Etymology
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Words related to *oi-no-

unite (v.)
early 15c. (transitive), from Late Latin unitus, past participle of unire "to unite, make into one" (transitive), from Latin unus "one" (from PIE root *oi-no- "one, unique"). Intransitive sense from 1610s. Related: United; uniting.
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unity (n.)
c. 1300, "state or property of being one," from Anglo-French unite, Old French unite "uniqueness, oneness" (c. 1200), from Latin unitatem (nominative unitas) "oneness, sameness, agreement," from unus "one" (from PIE root *oi-no- "one, unique").
universal (adj.)
late 14c., "pertaining to the whole of something specified; occurring everywhere," from Old French universel "general, universal" (12c.), from Latin universalis "of or belonging to all," from universus "all together, whole, entire" (see universe). In mechanics, a universal joint (1670s) is one which allows free movement in any direction. Universal product code is recorded from 1974.
universe (n.)
Origin and meaning of universe
1580s, "the whole world, cosmos, the totality of existing things," from Old French univers (12c.), from Latin universum "all things, everybody, all people, the whole world," noun use of neuter of adjective universus "all together, all in one, whole, entire, relating to all," literally "turned into one," from unus "one" (from PIE root *oi-no- "one, unique") + versus, past participle of vertere "to turn, turn back, be turned; convert, transform, translate; be changed" (from PIE root *wer- (2) "to turn, bend").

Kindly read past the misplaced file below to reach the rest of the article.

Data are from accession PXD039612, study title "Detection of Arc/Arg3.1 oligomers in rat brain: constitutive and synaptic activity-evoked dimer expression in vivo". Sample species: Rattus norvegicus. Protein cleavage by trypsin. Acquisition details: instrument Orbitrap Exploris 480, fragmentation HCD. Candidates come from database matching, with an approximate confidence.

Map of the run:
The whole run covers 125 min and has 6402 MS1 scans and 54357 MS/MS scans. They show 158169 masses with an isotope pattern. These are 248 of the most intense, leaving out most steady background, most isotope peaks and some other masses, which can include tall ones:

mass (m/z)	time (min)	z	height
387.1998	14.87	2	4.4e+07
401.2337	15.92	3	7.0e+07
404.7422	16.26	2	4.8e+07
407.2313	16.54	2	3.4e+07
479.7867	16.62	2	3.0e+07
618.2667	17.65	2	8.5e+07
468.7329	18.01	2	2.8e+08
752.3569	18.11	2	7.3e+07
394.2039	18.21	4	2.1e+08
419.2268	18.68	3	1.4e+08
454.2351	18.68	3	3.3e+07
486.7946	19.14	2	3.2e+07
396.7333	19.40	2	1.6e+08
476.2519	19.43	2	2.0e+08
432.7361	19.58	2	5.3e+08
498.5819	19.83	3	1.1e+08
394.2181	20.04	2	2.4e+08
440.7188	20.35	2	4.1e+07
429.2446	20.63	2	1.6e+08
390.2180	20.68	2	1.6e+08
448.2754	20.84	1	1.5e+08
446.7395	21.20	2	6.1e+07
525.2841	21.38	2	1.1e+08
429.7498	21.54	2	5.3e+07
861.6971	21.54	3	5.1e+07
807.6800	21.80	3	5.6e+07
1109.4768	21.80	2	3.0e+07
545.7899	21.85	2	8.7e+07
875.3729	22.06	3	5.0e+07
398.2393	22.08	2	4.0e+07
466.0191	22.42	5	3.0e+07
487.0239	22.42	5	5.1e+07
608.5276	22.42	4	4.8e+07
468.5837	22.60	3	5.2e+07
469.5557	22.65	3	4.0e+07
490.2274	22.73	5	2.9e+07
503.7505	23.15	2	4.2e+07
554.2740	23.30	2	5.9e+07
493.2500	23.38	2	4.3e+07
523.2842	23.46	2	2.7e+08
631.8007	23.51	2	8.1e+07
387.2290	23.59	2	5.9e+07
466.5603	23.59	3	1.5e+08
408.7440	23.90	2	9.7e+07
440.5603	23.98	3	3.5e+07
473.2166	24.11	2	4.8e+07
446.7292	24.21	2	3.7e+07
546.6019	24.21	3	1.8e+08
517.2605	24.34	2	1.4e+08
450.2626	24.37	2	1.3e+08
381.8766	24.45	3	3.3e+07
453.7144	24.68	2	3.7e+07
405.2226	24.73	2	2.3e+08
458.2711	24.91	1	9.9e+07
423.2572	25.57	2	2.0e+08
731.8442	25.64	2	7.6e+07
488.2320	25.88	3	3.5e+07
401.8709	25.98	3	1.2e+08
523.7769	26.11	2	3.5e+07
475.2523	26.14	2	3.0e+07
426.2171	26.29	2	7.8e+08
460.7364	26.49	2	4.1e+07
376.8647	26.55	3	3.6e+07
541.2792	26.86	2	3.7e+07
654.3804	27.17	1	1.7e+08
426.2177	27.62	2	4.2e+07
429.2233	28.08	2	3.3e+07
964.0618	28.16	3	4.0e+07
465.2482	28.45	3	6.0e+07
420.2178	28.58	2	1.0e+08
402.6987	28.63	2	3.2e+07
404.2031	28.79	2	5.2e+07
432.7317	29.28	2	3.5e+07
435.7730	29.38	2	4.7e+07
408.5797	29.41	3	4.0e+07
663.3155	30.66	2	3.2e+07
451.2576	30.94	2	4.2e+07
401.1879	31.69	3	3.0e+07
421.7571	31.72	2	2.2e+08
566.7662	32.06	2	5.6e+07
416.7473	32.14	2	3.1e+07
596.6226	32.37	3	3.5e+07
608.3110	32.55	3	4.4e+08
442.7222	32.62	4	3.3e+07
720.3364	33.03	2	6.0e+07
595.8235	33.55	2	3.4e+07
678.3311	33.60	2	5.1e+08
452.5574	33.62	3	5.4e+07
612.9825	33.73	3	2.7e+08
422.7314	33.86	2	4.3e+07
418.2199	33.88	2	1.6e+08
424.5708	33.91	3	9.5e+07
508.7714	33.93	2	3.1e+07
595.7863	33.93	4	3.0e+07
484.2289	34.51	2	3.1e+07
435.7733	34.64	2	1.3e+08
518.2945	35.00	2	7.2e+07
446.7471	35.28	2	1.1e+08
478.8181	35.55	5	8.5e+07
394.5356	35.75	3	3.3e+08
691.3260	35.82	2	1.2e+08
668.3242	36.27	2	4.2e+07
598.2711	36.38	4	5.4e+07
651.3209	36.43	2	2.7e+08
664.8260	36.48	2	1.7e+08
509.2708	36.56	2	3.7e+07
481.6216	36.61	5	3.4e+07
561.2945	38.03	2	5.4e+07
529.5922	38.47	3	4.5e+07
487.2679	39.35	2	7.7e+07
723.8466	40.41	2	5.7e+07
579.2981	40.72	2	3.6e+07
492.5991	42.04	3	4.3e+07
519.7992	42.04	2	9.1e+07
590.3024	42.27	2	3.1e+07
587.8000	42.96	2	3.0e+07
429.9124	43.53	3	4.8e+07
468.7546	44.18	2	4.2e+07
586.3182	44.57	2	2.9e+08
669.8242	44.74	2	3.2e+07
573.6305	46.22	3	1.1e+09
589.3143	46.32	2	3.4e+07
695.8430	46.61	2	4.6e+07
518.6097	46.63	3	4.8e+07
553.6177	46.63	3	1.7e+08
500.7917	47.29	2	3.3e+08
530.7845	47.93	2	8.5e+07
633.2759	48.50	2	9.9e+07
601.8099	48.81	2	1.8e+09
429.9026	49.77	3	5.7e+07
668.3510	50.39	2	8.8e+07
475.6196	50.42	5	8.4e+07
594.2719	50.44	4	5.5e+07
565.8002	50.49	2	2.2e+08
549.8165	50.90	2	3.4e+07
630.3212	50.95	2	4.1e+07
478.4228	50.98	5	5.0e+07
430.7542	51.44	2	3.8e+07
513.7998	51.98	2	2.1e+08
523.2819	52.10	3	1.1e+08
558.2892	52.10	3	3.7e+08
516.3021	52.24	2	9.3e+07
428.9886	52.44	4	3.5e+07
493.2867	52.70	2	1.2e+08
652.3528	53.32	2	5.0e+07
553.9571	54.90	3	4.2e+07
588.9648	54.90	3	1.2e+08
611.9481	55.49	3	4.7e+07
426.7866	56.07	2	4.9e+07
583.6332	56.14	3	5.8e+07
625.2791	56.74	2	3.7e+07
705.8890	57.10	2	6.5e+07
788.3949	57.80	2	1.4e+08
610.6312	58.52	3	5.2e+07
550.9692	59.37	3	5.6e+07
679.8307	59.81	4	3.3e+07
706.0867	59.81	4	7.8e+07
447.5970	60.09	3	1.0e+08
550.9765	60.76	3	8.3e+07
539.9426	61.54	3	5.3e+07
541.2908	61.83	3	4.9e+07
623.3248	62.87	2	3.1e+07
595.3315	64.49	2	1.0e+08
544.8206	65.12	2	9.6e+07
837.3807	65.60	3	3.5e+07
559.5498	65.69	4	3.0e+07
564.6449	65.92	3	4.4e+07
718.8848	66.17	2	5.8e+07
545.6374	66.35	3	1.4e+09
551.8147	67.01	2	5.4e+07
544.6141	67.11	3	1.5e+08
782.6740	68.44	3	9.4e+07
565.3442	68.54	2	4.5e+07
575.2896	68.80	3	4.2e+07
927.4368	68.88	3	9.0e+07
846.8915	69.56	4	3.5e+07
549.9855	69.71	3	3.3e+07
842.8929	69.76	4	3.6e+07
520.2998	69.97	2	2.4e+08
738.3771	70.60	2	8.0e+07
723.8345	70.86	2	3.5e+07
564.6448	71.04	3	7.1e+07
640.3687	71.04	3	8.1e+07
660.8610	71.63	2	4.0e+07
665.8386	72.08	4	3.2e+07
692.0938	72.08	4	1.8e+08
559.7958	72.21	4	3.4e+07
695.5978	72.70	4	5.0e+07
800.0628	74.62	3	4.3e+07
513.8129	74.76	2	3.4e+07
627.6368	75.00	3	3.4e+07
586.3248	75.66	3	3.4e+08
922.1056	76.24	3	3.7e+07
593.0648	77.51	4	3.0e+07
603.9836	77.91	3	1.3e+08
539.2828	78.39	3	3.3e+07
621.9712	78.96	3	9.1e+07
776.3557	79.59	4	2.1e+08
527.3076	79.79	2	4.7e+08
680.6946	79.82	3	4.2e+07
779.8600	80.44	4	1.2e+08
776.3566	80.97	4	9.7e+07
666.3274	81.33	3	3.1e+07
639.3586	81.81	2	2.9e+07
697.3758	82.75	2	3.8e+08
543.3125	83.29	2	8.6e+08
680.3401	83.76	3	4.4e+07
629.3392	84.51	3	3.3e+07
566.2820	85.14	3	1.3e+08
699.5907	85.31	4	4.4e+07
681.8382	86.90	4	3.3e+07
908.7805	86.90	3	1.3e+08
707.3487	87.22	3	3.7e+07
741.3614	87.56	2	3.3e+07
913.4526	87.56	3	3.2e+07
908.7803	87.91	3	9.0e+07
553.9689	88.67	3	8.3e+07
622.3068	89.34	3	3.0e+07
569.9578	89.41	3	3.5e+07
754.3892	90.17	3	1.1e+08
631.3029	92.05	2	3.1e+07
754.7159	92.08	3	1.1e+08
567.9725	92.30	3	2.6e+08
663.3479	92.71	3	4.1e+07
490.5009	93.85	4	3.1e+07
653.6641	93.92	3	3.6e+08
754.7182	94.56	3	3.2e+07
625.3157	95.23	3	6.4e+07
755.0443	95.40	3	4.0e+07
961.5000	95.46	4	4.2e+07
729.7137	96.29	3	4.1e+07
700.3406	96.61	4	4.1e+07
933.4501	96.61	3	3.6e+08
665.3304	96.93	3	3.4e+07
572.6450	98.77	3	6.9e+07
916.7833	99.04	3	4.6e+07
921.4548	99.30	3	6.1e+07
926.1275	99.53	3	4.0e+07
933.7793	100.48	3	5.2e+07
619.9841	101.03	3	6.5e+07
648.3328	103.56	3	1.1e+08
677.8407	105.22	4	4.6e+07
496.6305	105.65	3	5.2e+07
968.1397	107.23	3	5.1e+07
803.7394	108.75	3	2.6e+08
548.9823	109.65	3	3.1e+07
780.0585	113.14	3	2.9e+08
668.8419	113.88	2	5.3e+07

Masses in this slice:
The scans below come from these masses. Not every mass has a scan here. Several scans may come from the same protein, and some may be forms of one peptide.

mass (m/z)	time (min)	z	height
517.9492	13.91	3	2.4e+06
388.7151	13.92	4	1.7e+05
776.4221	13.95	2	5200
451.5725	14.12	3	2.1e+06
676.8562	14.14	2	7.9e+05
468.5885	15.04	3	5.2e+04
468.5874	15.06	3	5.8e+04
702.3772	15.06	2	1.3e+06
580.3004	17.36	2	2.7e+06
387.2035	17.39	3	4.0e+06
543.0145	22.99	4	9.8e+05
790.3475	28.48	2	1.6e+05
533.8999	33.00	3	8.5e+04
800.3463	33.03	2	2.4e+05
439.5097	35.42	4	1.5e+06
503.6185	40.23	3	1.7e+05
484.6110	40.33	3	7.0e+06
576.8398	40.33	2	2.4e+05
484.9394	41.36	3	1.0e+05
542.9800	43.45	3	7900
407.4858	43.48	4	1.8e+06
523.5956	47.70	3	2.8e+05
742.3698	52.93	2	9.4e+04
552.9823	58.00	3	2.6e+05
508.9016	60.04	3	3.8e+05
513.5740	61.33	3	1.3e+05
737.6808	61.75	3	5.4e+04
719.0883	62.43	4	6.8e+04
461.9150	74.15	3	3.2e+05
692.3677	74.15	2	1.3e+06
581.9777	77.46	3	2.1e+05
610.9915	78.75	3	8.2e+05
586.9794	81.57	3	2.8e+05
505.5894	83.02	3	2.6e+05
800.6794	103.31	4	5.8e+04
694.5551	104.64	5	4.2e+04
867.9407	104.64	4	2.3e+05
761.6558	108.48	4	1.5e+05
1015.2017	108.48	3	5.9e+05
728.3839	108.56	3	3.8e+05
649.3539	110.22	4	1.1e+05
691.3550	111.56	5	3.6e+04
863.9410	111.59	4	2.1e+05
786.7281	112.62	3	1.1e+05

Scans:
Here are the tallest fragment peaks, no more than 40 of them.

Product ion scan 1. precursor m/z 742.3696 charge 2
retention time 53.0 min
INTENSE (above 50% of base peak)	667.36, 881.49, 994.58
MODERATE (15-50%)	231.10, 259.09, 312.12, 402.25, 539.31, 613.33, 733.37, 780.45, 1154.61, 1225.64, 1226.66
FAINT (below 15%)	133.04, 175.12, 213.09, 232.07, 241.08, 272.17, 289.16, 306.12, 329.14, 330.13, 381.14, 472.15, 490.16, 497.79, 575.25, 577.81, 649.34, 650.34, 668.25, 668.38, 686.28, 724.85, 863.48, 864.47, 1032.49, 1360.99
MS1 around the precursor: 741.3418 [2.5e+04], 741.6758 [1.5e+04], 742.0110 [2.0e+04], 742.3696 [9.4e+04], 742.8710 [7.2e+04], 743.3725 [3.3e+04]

university (n.)

c. 1300, "institution of higher learning," also "body of persons constituting a university," from Anglo-French université, Old French universite "universality; academic community" (13c.), from Medieval Latin universitatem (nominative universitas), "the whole, aggregate," in Late Latin "corporation, society," from universus "whole, entire" (see universe). In the academic sense, a shortening of universitas magistrorum et scholarium "community of masters and scholars;" superseded studium as the word for this. The Latin word also is the source of Spanish universidad, German universität, Russian universitet, etc.

zollverein (n.)
1843, from German Zollverein, literally "customs union," from Zoll "toll" (see toll (n.)) + Verein "union," from vereinen "to unite," from ver- + ein "one" (from PIE root *oi-no- "one, unique").
E pluribus unum 

motto of the United States, being one nation formed by uniting several states, 1782, Latin, from e "out of" (see ex-); ablative plural of plus "more" (see plus (n.)); neuter of unus "one" (from PIE root *oi-no- "one, unique"). Not found in classical Latin, though a variant of the phrase appears in Virgil (color est e pluribus unum); the full phrase was the motto of the popular Gentleman's Magazine from 1731 into the 1750s.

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